Country’s highest court throws out house arrest appeal by ex president undergoing treatment for mouth cancer
Published by Anadolu Agency Nov 22
The Supreme Court rejected an appeal for disgraced former President Alberto Fujimori to serve the rest of his 25-year jail sentence under house arrest.
In an expected move, the country’s highest court ruled that Fujimori’s prior conviction barred him from having the terms of his sentence changed.
“House arrest is the legal procedure for when the defendant that has allegedly committed the crime is in a state of being charged, prosecuted, or investigated,” the court wrote in a document published by Ideeleradio.
The ex-leader’s defense team argued for the revision on health grounds, to better administer his treatment for mouth cancer and depression.
“I will breathe my last breath before completing my sentence, as I don’t believe I will survive to 95,” the frail 76-year old said at a Nov. 7 hearing on the outskirts of capital of Lima where he is held.
Fujimori was being denied rights typically available for other prisoners at this stage of sentence, defense attorney William Castillo said.
“His political enemies, because here it has to do with politics, want him to leave [prison] dead.”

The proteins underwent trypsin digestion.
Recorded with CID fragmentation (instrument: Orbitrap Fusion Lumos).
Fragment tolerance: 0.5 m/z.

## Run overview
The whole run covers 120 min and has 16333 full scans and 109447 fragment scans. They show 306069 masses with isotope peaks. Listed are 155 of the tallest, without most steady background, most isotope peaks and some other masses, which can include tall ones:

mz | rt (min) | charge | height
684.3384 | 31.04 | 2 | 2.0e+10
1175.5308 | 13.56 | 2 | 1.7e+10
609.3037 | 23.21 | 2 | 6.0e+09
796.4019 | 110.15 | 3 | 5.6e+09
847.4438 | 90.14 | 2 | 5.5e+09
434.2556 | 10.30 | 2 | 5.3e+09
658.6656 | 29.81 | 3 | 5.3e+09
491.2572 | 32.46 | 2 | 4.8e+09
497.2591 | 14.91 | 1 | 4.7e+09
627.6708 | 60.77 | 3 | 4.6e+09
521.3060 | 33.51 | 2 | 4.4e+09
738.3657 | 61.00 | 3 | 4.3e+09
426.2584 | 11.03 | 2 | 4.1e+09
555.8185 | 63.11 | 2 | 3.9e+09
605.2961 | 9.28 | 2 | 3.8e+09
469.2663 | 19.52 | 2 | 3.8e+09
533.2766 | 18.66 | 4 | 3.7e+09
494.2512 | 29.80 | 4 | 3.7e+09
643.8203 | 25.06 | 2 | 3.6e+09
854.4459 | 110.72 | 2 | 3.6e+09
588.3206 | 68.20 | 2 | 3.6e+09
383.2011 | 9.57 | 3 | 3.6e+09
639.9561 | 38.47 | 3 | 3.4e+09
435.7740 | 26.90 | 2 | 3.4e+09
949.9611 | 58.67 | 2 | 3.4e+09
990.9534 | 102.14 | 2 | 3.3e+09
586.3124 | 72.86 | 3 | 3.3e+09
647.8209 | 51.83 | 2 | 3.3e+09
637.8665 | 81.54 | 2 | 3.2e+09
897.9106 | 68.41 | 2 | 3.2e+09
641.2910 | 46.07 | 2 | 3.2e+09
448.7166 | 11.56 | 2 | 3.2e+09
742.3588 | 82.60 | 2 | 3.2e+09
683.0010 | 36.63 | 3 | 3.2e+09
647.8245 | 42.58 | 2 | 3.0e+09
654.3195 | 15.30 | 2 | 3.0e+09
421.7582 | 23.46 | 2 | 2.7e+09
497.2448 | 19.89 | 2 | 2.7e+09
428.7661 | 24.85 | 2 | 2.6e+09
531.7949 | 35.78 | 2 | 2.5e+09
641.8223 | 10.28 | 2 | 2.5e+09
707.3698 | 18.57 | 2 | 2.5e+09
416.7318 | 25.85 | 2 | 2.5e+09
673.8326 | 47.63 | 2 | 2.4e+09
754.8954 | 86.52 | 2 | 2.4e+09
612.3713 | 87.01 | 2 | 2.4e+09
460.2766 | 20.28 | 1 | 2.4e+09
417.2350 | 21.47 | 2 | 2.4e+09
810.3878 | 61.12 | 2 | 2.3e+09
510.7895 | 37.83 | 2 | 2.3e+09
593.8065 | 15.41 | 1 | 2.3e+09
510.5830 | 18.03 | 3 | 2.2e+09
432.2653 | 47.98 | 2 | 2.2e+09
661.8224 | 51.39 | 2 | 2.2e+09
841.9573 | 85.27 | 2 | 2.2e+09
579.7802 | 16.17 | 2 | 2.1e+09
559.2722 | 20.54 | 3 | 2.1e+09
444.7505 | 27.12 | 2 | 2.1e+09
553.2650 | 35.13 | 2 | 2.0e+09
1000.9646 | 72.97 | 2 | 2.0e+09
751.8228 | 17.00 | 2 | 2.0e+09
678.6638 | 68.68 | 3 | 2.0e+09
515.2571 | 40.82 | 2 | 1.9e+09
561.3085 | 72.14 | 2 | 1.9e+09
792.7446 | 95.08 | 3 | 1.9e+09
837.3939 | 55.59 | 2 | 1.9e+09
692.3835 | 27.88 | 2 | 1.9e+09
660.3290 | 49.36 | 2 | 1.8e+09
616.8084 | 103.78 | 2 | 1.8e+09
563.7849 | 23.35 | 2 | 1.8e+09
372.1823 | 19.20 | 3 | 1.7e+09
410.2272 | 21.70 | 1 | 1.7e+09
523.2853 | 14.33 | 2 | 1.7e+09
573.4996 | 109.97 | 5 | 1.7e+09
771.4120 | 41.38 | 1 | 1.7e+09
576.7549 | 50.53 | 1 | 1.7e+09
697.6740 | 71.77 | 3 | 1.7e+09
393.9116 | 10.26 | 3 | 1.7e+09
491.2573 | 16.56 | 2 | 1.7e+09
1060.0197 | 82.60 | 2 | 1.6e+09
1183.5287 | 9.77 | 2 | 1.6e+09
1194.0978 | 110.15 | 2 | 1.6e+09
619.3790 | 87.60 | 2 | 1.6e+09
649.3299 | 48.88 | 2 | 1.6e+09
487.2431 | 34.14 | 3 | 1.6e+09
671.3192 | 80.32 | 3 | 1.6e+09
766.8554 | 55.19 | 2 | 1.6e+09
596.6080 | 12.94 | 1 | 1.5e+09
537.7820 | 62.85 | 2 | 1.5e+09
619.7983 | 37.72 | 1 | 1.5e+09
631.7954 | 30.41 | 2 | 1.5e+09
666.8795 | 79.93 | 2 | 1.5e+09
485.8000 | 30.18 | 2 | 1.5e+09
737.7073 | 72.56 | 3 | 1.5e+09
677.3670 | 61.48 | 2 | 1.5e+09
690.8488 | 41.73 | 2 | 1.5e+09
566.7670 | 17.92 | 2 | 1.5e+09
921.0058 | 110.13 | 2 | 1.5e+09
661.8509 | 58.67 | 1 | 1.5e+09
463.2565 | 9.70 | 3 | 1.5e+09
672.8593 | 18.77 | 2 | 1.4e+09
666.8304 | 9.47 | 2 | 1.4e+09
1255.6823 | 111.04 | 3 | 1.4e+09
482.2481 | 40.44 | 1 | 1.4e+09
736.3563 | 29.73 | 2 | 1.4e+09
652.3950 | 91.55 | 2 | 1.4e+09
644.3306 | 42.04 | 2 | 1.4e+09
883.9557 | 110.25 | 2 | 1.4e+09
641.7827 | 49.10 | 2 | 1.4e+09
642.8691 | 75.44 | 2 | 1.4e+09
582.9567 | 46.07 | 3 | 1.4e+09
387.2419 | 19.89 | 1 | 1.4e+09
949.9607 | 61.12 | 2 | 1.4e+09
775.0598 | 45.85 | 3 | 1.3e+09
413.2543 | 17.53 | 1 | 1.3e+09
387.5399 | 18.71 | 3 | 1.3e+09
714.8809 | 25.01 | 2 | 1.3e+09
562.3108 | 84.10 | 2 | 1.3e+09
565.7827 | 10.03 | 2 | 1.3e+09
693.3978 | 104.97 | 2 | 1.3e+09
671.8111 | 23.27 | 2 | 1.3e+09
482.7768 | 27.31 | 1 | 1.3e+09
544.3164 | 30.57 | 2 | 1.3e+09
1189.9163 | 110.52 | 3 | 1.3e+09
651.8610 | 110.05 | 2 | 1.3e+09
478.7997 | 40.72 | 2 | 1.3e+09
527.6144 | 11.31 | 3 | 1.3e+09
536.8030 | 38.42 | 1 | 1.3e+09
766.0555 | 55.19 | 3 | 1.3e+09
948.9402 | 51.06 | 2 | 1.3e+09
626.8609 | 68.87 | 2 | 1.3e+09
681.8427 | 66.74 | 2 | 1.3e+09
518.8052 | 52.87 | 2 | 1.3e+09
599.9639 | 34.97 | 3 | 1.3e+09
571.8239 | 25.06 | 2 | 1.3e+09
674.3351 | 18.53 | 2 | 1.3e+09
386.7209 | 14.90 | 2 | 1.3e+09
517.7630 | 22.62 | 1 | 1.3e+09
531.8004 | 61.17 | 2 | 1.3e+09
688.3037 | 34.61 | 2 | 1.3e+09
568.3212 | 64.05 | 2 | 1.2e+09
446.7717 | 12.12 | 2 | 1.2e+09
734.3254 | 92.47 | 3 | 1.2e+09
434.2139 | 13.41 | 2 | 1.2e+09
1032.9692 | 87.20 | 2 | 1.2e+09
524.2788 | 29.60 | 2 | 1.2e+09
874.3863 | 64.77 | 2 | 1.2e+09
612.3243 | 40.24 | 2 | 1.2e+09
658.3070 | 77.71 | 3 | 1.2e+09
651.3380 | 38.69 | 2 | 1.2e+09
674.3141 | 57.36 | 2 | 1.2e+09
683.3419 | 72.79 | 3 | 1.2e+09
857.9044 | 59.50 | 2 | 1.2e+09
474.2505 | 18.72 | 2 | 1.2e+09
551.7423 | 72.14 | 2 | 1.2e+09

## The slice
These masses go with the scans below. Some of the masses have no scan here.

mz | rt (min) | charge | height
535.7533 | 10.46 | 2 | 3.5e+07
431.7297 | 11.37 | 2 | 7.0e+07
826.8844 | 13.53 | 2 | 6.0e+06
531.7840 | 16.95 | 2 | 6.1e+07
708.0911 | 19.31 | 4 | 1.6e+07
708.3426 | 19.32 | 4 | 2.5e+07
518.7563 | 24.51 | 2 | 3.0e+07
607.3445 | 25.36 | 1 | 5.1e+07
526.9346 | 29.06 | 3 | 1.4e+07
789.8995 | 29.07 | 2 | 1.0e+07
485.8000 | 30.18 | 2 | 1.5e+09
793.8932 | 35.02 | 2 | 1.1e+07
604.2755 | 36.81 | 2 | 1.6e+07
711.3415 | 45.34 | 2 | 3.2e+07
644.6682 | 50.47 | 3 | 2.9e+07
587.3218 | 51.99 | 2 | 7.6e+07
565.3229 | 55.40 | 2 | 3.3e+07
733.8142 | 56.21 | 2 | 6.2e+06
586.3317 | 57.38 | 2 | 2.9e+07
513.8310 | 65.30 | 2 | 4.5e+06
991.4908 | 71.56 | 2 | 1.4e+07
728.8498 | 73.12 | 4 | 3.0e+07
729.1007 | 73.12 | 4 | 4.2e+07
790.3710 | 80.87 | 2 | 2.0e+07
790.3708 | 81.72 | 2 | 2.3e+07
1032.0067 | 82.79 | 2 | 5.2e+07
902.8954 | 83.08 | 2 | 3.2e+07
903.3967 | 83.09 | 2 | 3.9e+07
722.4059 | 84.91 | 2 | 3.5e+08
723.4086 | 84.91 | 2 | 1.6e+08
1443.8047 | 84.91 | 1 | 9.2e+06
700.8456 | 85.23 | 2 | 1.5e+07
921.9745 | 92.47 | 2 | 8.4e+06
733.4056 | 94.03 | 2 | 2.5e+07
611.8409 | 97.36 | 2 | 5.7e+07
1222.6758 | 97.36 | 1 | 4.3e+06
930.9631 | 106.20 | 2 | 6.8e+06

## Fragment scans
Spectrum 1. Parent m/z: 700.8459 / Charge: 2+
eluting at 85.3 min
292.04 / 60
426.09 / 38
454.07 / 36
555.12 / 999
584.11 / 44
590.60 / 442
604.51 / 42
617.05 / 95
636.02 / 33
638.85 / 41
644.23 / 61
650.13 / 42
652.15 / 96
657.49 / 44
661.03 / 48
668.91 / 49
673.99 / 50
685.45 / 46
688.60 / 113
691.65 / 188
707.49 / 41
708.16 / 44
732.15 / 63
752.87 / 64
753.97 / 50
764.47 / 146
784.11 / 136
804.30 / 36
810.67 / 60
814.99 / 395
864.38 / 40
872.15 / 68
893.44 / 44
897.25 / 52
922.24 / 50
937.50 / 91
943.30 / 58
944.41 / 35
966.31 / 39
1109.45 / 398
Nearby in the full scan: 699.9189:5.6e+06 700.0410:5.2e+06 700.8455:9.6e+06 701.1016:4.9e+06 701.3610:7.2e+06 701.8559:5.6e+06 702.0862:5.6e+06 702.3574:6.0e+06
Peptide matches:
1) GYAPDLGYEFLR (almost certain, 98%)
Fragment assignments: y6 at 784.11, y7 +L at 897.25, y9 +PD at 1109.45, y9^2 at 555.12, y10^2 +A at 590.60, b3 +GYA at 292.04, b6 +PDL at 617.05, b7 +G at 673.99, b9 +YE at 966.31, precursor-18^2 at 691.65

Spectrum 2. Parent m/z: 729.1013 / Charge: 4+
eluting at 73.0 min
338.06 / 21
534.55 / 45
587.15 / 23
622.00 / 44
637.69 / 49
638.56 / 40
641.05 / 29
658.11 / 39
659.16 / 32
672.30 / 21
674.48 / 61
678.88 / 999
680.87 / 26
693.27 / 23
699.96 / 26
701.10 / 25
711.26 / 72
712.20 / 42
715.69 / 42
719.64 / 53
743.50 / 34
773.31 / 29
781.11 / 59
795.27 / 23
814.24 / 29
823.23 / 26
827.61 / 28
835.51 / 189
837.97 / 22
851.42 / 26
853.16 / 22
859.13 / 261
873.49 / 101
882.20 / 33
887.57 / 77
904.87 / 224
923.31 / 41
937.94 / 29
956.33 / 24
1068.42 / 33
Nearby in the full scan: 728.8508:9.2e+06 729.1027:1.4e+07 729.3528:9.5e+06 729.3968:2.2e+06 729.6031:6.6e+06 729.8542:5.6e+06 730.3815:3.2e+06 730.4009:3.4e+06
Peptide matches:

Doubts had been expressed over the impartiality of the judge presiding over the case, stoking concern, though improbable, that Fujimori might be released.
Executive director of the Pro-Human Rights Association, Gloria Cano, said justice Villa Stein harbored a bias against human rights groups and colleagues that convicted Fujimori in 2009 for crimes against humanity.
“We are worried that the sentence revision will be declared justified and they order a new oral trial or they absolve him,” Cano said in comments reported by Lima daily El Comercio before the hearing.
The president of Japanese descent was jailed for two episodes of killings, during the government’s fight against leftist rebels in the 1990s.
In 1991, 15 people were killed at a barbeque in Lima known as the Barrios Altos massacre, as security forces looked for members of the Shining Path terrorist insurgency.
A year later, nine students and a teacher from La Cantuta University were killed. In both cases none were terrorists.
Fujimori is a divisive figure in Peruvian society, with hardcore supporters who credit him with extinguishing a brutal armed conflict that left 69,000 dead.
His daughter Keiko Fujimori is the leader of the largest opposition party, and has previously said she would pardon him if elected president.
Fujimori fled Peru in 2000 to his parents’ home in Japan after winning a rigged election and was embroiled in a corruption scandal.
In 2005, he secretly traveled to Chile, was arrested an extradited in 2007 to stand trial.
He is the first elected head of state to be extradited back to his home country, put on trial and convicted of human rights violations.